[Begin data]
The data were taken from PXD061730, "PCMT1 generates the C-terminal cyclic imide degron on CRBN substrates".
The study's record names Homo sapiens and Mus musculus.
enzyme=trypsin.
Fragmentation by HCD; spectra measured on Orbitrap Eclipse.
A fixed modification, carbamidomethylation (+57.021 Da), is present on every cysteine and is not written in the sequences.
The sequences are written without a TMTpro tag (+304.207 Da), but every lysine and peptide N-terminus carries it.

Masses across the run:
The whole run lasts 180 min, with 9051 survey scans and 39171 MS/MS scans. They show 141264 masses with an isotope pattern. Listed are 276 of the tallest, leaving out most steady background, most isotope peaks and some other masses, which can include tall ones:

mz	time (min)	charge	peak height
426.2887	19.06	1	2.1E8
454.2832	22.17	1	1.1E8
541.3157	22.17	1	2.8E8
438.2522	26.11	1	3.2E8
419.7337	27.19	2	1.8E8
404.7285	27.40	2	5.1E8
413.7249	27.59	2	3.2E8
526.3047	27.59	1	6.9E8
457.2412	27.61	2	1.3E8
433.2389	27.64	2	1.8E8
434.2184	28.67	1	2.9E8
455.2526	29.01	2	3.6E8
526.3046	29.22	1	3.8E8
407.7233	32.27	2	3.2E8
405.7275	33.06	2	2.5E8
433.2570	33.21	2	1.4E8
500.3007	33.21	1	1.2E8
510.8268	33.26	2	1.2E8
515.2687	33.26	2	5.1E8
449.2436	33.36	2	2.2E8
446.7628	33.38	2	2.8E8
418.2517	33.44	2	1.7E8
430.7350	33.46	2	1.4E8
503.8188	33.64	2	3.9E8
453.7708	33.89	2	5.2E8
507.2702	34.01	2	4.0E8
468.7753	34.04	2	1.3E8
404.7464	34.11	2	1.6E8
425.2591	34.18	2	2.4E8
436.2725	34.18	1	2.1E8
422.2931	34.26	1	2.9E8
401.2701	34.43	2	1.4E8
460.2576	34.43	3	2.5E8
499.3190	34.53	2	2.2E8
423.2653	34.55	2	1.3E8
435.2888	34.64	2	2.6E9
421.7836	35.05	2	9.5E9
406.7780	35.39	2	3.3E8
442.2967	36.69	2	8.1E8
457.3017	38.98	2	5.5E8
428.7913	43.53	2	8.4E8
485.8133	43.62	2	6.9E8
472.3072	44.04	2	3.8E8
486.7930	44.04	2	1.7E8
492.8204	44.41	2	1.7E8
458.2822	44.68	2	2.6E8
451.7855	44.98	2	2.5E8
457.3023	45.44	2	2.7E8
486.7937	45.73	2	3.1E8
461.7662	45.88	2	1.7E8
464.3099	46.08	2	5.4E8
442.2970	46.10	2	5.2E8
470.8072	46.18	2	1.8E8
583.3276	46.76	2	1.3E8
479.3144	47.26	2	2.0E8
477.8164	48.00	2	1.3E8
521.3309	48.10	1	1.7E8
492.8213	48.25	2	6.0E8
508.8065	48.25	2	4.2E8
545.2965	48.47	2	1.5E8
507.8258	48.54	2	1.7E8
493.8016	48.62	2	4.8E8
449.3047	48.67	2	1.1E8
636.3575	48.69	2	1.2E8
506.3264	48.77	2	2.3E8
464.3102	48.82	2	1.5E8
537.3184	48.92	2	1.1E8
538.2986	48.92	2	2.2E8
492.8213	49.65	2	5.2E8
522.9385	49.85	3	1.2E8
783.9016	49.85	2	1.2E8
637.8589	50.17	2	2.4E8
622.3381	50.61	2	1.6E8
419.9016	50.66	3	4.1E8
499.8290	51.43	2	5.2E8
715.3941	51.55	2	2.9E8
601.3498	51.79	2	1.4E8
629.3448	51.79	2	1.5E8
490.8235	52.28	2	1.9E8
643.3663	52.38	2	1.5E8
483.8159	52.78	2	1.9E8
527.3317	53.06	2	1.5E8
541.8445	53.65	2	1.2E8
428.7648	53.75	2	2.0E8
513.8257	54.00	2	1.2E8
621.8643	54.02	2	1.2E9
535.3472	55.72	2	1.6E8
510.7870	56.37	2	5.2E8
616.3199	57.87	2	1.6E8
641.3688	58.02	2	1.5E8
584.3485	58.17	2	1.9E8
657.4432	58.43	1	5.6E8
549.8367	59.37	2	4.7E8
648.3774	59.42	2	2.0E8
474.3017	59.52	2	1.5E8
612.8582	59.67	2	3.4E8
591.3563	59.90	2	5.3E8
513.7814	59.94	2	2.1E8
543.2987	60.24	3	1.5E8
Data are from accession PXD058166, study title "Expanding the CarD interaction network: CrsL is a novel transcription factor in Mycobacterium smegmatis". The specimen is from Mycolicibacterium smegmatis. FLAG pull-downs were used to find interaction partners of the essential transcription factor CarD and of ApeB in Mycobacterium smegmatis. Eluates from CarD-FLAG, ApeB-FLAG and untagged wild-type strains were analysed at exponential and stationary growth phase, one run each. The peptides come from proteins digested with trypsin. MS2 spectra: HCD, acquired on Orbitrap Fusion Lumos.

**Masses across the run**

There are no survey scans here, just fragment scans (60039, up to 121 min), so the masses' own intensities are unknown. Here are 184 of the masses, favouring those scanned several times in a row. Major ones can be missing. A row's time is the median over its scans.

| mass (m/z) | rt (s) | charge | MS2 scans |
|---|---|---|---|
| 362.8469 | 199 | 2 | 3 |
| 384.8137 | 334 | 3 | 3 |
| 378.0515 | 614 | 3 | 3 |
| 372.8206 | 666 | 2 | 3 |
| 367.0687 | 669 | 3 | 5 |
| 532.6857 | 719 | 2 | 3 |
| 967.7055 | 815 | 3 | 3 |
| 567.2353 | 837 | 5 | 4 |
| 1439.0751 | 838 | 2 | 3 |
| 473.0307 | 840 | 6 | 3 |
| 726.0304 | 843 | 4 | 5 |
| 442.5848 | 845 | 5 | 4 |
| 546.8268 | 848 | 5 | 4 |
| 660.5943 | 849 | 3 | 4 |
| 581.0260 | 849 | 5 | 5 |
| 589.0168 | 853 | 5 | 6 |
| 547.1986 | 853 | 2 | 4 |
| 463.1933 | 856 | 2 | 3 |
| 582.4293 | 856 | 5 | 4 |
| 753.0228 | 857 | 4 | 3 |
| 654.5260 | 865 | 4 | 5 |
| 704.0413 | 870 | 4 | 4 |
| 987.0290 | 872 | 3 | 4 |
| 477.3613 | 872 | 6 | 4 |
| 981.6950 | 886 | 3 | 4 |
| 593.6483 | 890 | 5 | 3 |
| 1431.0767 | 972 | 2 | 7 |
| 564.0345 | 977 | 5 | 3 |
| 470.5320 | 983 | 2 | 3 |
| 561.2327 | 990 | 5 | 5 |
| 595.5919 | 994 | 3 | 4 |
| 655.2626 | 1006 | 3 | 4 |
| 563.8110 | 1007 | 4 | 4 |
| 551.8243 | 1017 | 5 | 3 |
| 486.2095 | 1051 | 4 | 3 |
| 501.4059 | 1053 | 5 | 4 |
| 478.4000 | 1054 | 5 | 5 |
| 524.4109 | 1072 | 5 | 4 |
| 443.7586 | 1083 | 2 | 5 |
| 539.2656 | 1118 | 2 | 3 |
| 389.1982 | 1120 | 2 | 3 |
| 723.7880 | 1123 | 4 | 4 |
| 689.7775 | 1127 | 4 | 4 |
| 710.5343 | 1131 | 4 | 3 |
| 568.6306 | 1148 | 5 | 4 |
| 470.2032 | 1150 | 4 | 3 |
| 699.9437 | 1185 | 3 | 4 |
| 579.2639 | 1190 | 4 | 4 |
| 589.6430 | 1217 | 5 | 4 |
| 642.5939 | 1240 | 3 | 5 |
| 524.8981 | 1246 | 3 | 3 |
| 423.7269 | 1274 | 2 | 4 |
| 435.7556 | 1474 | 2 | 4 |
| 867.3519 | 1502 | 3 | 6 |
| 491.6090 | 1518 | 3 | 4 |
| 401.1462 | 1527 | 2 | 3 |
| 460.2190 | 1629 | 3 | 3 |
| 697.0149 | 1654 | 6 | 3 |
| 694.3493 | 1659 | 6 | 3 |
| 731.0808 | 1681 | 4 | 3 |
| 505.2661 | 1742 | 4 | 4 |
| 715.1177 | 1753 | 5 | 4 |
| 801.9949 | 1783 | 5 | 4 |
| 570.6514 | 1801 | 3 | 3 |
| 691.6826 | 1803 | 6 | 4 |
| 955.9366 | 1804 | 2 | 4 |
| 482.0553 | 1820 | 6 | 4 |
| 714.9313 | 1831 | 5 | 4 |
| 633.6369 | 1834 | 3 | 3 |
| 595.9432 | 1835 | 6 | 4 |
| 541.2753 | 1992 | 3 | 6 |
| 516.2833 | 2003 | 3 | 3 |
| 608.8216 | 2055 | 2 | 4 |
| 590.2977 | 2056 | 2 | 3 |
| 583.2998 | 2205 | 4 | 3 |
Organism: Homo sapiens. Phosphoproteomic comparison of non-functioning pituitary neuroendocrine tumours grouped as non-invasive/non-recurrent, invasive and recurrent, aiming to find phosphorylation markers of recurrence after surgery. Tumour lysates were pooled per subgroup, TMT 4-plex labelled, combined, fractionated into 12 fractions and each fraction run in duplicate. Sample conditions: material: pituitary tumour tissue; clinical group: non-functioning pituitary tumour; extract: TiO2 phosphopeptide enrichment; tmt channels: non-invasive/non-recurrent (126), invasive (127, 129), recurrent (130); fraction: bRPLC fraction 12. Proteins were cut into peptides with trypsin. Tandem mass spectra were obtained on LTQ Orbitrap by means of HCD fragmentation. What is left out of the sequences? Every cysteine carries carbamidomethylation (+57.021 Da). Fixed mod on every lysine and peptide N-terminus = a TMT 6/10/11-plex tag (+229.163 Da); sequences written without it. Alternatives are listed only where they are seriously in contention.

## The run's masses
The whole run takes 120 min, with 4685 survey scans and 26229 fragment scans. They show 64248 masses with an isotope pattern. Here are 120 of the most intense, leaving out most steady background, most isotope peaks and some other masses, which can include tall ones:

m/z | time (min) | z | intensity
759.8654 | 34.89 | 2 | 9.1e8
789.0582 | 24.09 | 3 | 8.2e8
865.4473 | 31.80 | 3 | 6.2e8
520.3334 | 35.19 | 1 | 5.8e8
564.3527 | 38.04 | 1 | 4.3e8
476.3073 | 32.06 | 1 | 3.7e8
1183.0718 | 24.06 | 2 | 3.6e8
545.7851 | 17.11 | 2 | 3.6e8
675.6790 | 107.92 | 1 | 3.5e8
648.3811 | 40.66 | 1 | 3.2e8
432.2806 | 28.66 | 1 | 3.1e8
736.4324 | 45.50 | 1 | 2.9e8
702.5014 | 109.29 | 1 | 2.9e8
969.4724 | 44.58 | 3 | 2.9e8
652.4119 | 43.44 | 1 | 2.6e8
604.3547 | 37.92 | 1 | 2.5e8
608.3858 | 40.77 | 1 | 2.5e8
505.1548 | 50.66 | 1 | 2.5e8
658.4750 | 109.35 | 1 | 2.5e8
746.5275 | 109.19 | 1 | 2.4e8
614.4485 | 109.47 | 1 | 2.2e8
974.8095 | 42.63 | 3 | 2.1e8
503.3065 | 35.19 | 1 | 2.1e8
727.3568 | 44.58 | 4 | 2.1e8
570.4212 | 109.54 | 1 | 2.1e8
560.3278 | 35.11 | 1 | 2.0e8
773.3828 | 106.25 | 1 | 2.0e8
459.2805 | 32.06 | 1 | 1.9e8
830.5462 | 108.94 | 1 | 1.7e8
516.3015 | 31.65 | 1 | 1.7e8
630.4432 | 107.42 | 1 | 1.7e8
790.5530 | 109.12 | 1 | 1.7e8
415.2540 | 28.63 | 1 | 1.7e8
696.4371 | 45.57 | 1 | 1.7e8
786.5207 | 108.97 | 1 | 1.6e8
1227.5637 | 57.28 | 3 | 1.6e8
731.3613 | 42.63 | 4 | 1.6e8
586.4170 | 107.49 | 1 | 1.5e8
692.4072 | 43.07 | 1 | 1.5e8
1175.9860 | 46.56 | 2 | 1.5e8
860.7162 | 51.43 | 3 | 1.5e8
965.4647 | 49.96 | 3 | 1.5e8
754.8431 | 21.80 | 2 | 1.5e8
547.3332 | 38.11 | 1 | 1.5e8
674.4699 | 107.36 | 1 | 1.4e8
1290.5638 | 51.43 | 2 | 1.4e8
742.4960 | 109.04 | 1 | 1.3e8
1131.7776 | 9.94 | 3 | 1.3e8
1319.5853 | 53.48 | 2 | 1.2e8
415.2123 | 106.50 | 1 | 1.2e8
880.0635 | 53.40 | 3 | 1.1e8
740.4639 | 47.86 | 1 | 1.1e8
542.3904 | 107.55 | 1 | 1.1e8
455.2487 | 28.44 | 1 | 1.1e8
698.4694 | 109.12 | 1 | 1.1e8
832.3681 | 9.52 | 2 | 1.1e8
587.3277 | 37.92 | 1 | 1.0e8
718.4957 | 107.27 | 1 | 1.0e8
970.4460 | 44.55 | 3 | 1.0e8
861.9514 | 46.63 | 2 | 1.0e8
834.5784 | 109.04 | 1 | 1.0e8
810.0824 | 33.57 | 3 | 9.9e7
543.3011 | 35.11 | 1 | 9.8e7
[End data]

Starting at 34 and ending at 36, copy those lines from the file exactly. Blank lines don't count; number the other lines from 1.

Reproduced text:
453.7708	33.89	2	5.2E8
507.2702	34.01	2	4.0E8
468.7753	34.04	2	1.3E8